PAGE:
The summer of 2017 was one of the deadliest on record in Arizona, resulting in a total of 32 known migrant deaths on the Refuge.  No More Deaths volunteers maintained a consistent presence in the area, putting out humanitarian aid supplies and responding to search and rescue calls for missing migrants.  That winter, nine volunteers, in places as disparate as New Orleans, Minneapolis and Seattle, received knocks on their door from the U.S. Fish and Wildlife service.  Charges include operating a motor vehicle in a wilderness area, abandonment of property, and entering a wildlife refuge without a permit. One of the defendants is Ajo resident Dr. Scott Warren, who is also charged with felony harboring and conspiracy related to humanitarian aid work.  Dr. Warren’s felony trial is scheduled for May of this year.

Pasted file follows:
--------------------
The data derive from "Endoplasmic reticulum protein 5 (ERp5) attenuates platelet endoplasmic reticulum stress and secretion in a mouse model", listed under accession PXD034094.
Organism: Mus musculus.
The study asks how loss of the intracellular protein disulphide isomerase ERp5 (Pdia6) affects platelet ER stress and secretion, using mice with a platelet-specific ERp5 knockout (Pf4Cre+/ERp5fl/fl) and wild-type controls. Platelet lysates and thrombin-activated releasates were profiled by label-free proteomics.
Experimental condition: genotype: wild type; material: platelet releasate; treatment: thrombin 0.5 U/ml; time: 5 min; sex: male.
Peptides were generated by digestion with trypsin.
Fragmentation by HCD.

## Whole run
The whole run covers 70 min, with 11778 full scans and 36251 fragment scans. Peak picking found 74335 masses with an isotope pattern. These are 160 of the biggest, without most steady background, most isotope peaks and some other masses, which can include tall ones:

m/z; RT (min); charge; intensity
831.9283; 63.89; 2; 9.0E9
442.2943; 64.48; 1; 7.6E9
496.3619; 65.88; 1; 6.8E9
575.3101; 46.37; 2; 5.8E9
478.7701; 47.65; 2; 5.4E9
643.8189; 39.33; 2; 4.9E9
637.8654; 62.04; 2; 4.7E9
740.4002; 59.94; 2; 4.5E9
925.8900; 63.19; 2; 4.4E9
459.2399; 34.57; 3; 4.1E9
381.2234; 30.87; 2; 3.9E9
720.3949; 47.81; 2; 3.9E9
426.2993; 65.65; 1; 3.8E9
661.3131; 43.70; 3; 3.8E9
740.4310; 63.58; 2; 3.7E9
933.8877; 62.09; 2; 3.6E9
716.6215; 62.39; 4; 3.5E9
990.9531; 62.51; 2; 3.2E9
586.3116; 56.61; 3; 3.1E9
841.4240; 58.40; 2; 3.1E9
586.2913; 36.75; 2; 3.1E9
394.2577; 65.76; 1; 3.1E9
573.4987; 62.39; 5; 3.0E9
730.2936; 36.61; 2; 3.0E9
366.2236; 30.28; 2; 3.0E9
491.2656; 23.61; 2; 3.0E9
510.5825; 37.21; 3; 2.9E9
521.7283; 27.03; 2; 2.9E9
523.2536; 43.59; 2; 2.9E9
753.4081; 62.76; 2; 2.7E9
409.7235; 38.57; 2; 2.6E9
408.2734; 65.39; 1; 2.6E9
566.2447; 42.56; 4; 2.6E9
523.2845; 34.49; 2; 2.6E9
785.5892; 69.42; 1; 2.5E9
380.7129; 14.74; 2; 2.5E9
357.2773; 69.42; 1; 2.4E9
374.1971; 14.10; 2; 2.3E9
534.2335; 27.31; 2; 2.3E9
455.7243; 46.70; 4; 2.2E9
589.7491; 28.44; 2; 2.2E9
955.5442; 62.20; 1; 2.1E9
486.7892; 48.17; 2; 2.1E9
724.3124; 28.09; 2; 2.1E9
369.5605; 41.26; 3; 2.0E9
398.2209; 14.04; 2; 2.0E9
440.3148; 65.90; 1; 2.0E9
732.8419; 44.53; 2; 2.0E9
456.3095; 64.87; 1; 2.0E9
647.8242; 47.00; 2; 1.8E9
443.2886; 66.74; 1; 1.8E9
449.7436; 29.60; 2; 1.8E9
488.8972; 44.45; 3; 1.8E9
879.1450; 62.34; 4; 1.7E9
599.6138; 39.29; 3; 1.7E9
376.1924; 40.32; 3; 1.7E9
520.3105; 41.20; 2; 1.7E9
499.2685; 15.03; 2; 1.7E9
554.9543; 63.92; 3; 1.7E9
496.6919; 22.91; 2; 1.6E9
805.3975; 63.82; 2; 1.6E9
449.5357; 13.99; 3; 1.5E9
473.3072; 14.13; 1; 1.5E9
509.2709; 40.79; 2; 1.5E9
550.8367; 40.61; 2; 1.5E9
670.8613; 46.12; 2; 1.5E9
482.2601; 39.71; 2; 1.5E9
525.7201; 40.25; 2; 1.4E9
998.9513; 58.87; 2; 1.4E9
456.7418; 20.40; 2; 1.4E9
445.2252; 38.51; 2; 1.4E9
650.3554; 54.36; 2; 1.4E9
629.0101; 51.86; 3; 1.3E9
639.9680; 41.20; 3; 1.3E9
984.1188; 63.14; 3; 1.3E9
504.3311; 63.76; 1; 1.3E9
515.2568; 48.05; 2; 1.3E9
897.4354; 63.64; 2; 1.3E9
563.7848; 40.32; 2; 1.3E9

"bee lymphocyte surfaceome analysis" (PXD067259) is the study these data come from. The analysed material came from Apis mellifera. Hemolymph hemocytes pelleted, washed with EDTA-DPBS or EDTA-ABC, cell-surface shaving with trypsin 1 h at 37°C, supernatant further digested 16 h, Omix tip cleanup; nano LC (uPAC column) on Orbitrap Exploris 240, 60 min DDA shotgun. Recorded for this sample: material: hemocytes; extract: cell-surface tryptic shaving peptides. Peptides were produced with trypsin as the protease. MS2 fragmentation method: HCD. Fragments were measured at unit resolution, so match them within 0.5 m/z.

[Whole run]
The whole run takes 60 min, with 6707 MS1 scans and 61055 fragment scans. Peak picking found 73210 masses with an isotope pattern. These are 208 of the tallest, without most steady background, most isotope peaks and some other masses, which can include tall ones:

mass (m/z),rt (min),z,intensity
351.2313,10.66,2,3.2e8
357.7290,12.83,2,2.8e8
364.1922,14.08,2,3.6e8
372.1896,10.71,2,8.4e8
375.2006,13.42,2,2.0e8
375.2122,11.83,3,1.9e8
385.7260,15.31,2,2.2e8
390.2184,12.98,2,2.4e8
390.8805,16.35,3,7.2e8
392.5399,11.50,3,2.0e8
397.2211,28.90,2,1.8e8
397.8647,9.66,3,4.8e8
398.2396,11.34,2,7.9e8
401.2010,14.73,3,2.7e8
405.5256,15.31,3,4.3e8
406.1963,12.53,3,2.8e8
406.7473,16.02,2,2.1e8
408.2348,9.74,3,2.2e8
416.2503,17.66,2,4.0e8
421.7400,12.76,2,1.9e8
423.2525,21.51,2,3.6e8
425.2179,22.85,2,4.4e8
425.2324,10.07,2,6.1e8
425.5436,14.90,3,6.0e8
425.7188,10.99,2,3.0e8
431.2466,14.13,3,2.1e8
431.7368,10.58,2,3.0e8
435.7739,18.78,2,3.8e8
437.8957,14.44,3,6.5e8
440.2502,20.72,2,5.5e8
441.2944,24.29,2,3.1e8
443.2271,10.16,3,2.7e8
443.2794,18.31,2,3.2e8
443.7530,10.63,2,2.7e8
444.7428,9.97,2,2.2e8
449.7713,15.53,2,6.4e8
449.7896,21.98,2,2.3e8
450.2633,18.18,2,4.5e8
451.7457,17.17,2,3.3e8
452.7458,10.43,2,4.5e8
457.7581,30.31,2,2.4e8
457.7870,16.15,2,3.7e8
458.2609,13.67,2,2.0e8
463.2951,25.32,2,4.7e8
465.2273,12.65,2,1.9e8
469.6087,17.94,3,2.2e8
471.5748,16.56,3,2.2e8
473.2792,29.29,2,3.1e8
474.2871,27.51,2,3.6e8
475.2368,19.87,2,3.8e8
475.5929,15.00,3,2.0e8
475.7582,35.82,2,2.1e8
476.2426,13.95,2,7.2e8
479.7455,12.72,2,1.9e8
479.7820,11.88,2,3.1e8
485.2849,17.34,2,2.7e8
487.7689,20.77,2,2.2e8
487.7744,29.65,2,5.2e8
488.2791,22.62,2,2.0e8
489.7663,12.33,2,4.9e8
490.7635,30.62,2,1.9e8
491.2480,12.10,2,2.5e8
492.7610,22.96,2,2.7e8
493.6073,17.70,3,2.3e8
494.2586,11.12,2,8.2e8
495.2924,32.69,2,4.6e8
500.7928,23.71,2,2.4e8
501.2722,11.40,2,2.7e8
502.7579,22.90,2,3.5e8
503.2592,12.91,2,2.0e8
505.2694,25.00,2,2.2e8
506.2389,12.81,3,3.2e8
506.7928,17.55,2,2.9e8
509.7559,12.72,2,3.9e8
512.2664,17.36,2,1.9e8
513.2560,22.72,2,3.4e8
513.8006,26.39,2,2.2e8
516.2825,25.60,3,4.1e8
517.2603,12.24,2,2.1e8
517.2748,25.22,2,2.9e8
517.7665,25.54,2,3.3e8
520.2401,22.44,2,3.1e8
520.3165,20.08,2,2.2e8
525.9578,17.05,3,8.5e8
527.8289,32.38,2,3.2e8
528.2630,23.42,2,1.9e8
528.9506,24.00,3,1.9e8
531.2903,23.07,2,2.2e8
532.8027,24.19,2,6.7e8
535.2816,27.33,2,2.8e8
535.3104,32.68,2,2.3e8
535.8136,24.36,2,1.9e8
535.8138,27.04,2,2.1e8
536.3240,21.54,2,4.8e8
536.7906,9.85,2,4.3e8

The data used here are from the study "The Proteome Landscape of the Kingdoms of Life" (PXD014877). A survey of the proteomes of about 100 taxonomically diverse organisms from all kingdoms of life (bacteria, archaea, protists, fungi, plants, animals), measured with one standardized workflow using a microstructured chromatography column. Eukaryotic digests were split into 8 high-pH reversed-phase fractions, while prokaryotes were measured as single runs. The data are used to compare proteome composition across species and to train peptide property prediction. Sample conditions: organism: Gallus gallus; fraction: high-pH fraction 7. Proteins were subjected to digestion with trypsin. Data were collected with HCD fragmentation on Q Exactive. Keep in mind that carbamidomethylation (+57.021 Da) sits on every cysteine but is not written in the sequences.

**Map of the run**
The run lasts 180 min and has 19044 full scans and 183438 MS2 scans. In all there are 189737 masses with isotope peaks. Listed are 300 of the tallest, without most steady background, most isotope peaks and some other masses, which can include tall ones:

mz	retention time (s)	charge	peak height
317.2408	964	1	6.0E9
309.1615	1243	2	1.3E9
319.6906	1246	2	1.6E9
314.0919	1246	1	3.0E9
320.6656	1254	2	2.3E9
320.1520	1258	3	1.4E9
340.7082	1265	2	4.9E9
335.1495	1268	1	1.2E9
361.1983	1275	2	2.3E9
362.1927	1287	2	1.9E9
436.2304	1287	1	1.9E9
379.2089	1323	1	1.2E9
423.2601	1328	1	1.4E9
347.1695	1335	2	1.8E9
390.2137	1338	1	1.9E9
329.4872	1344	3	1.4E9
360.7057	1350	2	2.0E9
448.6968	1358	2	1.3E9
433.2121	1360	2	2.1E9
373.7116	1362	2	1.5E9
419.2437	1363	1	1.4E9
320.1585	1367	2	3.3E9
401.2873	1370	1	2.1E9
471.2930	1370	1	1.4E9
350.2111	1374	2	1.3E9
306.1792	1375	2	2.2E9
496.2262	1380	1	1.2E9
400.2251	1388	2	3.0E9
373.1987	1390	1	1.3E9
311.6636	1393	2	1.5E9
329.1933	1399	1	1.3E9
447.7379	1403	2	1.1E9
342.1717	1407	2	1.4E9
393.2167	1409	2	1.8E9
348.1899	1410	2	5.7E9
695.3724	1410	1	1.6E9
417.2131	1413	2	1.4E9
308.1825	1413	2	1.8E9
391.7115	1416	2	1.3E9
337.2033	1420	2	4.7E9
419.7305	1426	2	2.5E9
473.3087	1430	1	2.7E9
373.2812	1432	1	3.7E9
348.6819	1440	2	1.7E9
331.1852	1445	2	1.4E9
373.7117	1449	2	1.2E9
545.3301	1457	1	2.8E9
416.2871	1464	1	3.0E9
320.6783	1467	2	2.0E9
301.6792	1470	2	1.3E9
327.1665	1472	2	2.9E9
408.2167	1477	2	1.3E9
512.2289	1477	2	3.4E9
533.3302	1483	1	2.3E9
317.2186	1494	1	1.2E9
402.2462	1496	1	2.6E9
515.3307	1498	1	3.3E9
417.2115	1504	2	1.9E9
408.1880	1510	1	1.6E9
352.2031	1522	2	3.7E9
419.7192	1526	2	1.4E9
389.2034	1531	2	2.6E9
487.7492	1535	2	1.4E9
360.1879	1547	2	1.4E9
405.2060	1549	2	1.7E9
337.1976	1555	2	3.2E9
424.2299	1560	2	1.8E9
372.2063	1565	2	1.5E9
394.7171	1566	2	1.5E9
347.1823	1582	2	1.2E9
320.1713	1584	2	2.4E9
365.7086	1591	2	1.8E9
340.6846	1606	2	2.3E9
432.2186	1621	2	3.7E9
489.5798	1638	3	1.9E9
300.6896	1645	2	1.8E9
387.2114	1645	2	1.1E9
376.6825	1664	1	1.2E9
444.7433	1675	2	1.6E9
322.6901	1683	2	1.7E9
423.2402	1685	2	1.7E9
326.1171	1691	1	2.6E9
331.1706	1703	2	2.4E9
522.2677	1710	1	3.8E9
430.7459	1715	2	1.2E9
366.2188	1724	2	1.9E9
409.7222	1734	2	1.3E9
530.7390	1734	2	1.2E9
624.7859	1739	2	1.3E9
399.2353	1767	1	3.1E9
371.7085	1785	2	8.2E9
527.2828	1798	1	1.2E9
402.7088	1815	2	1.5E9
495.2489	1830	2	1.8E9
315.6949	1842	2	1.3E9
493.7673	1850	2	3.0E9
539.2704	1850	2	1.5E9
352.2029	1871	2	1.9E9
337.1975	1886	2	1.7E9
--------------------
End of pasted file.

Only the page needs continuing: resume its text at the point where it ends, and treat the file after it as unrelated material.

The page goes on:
The trial begins as the country goes into the fourth week of government shutdown, the longest in history.  “The president is holding the country hostage over his demand for a border wall and claiming the humanitarian aid crisis as justification for his actions,” says Max Granger, another longtime volunteer with the group.  “We believe a humanitarian crisis warrants a humanitarian response.  A border wall will do nothing to alleviate the crisis of death and disappearance along the US-Mexico border.  The protection of the right to give, and to receive, humanitarian aid is essential as long as the government maintains border policies that funnel migration into the most remote parts of the desert.”

Trials are expected to last through the week, with a verdict being issued sometime after trial ends.  Dr. Warren’s misdemeanor trial is scheduled for February and the final round of Cabeza defendants will go to trial in March.

Eight activists helping migrants cross brutal desert charged by US government


Eight activists helping migrants cross brutal desert charged by US government

Rory Carroll, The Guardian, January 24, 2018